How Do The Drivers Survive A 24-Hour Race?

Photo credit: Kurt Bradley

We’ve given glorious, questionable advice (the best kind!) on how to stay up for an entire 24-hour race before, but that’s not necessarily the best plan for everyone—especially the drivers. How do they survive these long, grueling weekends? We asked Corvette Racing’s Mike Rockenfeller how he copes.


Rockenfeller, who won both the 24 Hours of Daytona and the 24 Hours of Le Mans in 2010, has been doing this race for 15 years. He does a mix of endurance (cycling, running, etc.) and strength training before the race and in the offseason. Racing is far more physically taxing than it looks. Continuous G-forces that you get from taking corners at speed for hour after hour will wear you down. The goal is to stay healthy before the race as well, and don’t get sick. Racing while sick sucks!

But as for the race itself goes, Rockenfeller offered a simple piece of advice: get as much sleep as possible the night before. That’s what we tried before this one, and I’m still awake (for now).


Drivers don’t typically stay up for all of the race, however. They’re supposed to be as alert as possible in the car—otherwise, you start to get more dumb moments like the crash that bumped Brendon Hartley’s No. 22 Nissan Onroak DPi out of the lead a couple hours ago. You can’t have a brain fart behind the wheel of a race car and expect to have a shot at the win. You need to be as well-rested as possible.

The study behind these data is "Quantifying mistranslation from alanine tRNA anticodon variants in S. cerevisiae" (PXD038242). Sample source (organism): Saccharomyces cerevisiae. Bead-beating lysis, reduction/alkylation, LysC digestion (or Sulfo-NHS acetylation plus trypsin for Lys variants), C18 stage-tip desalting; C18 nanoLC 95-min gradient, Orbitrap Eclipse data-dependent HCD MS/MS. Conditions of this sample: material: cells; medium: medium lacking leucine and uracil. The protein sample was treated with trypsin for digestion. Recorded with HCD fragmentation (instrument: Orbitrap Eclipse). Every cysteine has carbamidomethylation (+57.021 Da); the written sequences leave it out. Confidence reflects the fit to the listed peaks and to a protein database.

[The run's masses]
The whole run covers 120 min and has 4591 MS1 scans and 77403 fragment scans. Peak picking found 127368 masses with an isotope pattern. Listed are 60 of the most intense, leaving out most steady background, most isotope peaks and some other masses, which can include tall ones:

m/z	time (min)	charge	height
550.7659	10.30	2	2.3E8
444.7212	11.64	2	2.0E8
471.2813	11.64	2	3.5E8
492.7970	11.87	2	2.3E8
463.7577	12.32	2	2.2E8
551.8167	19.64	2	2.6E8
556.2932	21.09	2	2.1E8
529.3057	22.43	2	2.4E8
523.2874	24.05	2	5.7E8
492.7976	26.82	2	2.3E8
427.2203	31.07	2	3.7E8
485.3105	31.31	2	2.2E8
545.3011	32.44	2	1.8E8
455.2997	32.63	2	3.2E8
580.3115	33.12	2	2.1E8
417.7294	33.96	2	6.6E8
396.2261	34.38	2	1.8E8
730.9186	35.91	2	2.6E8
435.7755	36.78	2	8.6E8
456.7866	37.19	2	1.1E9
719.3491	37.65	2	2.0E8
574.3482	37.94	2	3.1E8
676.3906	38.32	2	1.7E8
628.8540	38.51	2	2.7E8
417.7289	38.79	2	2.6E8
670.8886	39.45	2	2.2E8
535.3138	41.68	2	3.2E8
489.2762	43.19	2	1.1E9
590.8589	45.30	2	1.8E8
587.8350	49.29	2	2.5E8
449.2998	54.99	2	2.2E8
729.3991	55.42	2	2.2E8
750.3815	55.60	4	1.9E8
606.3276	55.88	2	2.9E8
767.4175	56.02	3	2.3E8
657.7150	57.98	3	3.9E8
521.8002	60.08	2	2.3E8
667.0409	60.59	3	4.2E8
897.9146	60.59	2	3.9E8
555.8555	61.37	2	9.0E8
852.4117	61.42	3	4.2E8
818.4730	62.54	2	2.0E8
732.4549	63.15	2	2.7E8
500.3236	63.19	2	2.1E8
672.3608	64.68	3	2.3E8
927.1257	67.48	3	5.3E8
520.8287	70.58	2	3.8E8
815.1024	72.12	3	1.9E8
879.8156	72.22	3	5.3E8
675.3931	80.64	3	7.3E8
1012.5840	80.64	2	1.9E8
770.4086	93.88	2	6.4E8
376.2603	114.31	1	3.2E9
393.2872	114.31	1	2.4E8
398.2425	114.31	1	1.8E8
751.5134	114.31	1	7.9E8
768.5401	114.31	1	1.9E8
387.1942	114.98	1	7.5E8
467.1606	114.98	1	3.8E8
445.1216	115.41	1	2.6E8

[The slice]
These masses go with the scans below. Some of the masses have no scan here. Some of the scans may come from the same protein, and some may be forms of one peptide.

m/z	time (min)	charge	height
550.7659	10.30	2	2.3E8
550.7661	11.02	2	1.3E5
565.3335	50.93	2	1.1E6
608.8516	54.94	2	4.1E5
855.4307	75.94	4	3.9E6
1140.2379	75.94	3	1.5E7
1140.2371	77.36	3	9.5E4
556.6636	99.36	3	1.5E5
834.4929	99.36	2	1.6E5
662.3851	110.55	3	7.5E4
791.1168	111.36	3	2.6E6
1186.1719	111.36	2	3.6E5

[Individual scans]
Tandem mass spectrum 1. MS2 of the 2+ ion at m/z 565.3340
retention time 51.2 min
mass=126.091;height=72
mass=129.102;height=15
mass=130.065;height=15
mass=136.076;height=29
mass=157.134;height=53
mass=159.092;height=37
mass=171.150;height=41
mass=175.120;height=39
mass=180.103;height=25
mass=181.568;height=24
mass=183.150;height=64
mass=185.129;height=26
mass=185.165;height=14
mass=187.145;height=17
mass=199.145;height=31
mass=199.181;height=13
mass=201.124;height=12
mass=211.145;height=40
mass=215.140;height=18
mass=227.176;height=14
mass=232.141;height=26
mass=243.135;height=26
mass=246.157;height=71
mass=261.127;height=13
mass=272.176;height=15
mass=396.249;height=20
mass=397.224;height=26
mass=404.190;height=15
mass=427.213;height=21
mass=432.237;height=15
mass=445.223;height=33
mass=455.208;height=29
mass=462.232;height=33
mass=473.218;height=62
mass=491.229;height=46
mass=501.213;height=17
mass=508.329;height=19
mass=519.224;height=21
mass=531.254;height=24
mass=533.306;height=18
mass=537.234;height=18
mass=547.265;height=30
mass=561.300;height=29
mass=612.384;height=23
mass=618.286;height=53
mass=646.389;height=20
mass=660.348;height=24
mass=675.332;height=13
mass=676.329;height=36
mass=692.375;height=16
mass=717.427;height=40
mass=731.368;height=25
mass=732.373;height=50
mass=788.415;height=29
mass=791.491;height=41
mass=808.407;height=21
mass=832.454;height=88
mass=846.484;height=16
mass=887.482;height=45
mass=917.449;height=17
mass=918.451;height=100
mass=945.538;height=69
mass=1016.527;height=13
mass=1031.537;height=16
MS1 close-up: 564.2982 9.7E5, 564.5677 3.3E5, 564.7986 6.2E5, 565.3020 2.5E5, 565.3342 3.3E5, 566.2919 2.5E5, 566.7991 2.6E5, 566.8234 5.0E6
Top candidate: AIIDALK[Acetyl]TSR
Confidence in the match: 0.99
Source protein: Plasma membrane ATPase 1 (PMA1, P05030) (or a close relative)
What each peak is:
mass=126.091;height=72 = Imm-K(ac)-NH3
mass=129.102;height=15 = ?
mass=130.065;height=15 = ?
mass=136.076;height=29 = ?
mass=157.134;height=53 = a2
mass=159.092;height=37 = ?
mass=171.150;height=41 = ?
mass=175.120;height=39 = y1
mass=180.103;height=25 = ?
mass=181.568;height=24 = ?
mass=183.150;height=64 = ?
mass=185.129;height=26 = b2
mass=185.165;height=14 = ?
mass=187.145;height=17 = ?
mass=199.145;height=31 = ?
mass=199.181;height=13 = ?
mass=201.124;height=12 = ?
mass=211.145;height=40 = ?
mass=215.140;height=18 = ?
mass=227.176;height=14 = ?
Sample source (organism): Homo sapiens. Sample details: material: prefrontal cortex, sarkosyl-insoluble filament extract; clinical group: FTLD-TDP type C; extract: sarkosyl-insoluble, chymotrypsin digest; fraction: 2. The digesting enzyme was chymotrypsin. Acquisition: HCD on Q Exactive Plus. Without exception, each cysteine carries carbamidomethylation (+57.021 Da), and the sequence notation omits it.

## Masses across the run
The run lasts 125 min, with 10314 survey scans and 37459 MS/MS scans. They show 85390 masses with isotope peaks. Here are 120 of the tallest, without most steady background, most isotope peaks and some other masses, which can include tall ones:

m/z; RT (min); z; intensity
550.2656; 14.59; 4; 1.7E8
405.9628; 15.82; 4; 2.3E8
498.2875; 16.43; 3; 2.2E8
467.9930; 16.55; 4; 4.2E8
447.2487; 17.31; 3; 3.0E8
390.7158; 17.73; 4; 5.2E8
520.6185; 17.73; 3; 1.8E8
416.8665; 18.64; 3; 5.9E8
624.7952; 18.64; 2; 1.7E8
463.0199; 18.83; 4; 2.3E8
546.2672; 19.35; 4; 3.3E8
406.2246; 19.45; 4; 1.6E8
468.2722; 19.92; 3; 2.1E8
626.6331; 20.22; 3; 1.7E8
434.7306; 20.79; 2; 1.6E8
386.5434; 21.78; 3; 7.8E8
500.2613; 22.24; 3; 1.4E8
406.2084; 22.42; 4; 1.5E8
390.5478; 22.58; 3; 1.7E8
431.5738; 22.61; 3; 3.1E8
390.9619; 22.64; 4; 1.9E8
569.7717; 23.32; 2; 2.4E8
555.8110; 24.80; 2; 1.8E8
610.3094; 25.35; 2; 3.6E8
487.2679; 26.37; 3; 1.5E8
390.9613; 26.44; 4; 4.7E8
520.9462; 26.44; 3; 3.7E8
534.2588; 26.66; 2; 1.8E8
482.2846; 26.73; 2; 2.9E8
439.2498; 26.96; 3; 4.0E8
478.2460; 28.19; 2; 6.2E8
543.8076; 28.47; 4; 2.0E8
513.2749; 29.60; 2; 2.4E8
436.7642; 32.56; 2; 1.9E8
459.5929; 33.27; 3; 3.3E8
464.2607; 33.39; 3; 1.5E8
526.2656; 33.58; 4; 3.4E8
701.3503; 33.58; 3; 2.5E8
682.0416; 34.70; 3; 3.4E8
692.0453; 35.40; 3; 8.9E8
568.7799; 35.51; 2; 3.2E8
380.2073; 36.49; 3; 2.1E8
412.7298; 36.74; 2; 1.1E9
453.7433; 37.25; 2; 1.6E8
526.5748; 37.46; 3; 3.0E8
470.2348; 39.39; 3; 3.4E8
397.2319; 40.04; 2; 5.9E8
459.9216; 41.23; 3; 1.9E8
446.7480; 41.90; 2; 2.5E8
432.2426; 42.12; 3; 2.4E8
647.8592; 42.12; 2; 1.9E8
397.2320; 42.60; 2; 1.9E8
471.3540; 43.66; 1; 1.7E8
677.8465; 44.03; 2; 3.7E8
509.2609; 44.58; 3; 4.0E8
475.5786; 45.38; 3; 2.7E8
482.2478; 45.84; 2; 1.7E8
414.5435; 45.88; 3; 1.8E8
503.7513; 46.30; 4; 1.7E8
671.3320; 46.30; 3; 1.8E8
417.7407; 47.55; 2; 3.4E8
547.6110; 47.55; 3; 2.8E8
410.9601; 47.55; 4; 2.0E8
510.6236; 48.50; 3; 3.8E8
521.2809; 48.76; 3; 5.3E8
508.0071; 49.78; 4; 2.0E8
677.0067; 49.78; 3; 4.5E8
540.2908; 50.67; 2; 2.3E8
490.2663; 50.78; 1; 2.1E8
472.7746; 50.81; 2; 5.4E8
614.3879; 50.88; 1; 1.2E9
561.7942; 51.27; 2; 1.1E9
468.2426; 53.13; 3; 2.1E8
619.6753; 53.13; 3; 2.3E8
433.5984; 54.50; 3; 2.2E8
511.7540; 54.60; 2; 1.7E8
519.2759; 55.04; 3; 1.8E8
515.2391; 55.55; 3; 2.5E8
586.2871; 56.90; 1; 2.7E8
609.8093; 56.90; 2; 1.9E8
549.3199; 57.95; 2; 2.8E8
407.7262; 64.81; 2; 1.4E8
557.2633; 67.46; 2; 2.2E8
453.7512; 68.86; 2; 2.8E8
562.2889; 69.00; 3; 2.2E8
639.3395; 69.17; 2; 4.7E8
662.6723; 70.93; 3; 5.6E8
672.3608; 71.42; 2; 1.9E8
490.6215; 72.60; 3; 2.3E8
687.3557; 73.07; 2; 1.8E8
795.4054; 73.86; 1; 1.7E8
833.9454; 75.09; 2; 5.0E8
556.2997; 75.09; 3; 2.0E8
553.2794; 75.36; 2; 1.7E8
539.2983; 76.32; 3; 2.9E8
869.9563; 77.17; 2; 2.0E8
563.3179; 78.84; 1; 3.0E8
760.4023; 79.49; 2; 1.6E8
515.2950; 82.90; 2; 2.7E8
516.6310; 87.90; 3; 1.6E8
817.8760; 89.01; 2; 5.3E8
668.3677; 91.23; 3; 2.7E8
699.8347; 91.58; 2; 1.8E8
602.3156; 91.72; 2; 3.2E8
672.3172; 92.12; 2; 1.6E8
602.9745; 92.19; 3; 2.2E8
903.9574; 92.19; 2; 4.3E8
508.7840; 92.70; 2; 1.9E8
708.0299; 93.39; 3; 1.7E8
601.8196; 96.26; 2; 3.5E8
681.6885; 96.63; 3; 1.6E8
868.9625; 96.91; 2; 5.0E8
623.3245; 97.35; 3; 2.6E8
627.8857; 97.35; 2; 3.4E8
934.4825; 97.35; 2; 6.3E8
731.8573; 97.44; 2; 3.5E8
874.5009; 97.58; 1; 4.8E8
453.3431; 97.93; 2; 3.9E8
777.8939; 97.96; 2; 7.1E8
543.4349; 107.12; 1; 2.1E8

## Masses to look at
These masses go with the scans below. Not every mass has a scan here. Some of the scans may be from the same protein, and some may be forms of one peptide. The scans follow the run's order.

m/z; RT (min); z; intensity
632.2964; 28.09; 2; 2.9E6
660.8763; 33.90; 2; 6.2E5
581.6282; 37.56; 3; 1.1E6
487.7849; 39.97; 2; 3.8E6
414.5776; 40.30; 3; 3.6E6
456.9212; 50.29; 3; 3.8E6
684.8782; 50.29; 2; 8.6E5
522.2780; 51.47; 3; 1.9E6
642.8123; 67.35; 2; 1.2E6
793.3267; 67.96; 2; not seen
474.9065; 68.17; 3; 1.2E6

Photo credit: Kurt Bradley

As soon as he’s out of the car, Rockenfeller goes to sleep. It’s hard—he’s pumped up full of adrenaline from being in the car, but he does all he can to calm back down. First, he talks to the race engineer, debriefing his stint. Then he showers, and attempts to sleep.

Sleep is tough for drivers at day-long events, as it can be interrupted if he’s needed earlier than his stint is done—say, a yellow flag or on-track incident messes with a team’s strategy, and they need to swap driver order on the fly.


There’s a whole little trailer park of RVs on-site at Daytona that’s used by drivers and teams. Of course, most of us don’t have that luxury, but we’re also not racing, either. Sad!

So far, Kurt and I’s solution has been lots of caffeine and the possibility (that I don’t want to consider) of a brief catnap. Either way, we’re going to do lots of sleeping after this race is all over.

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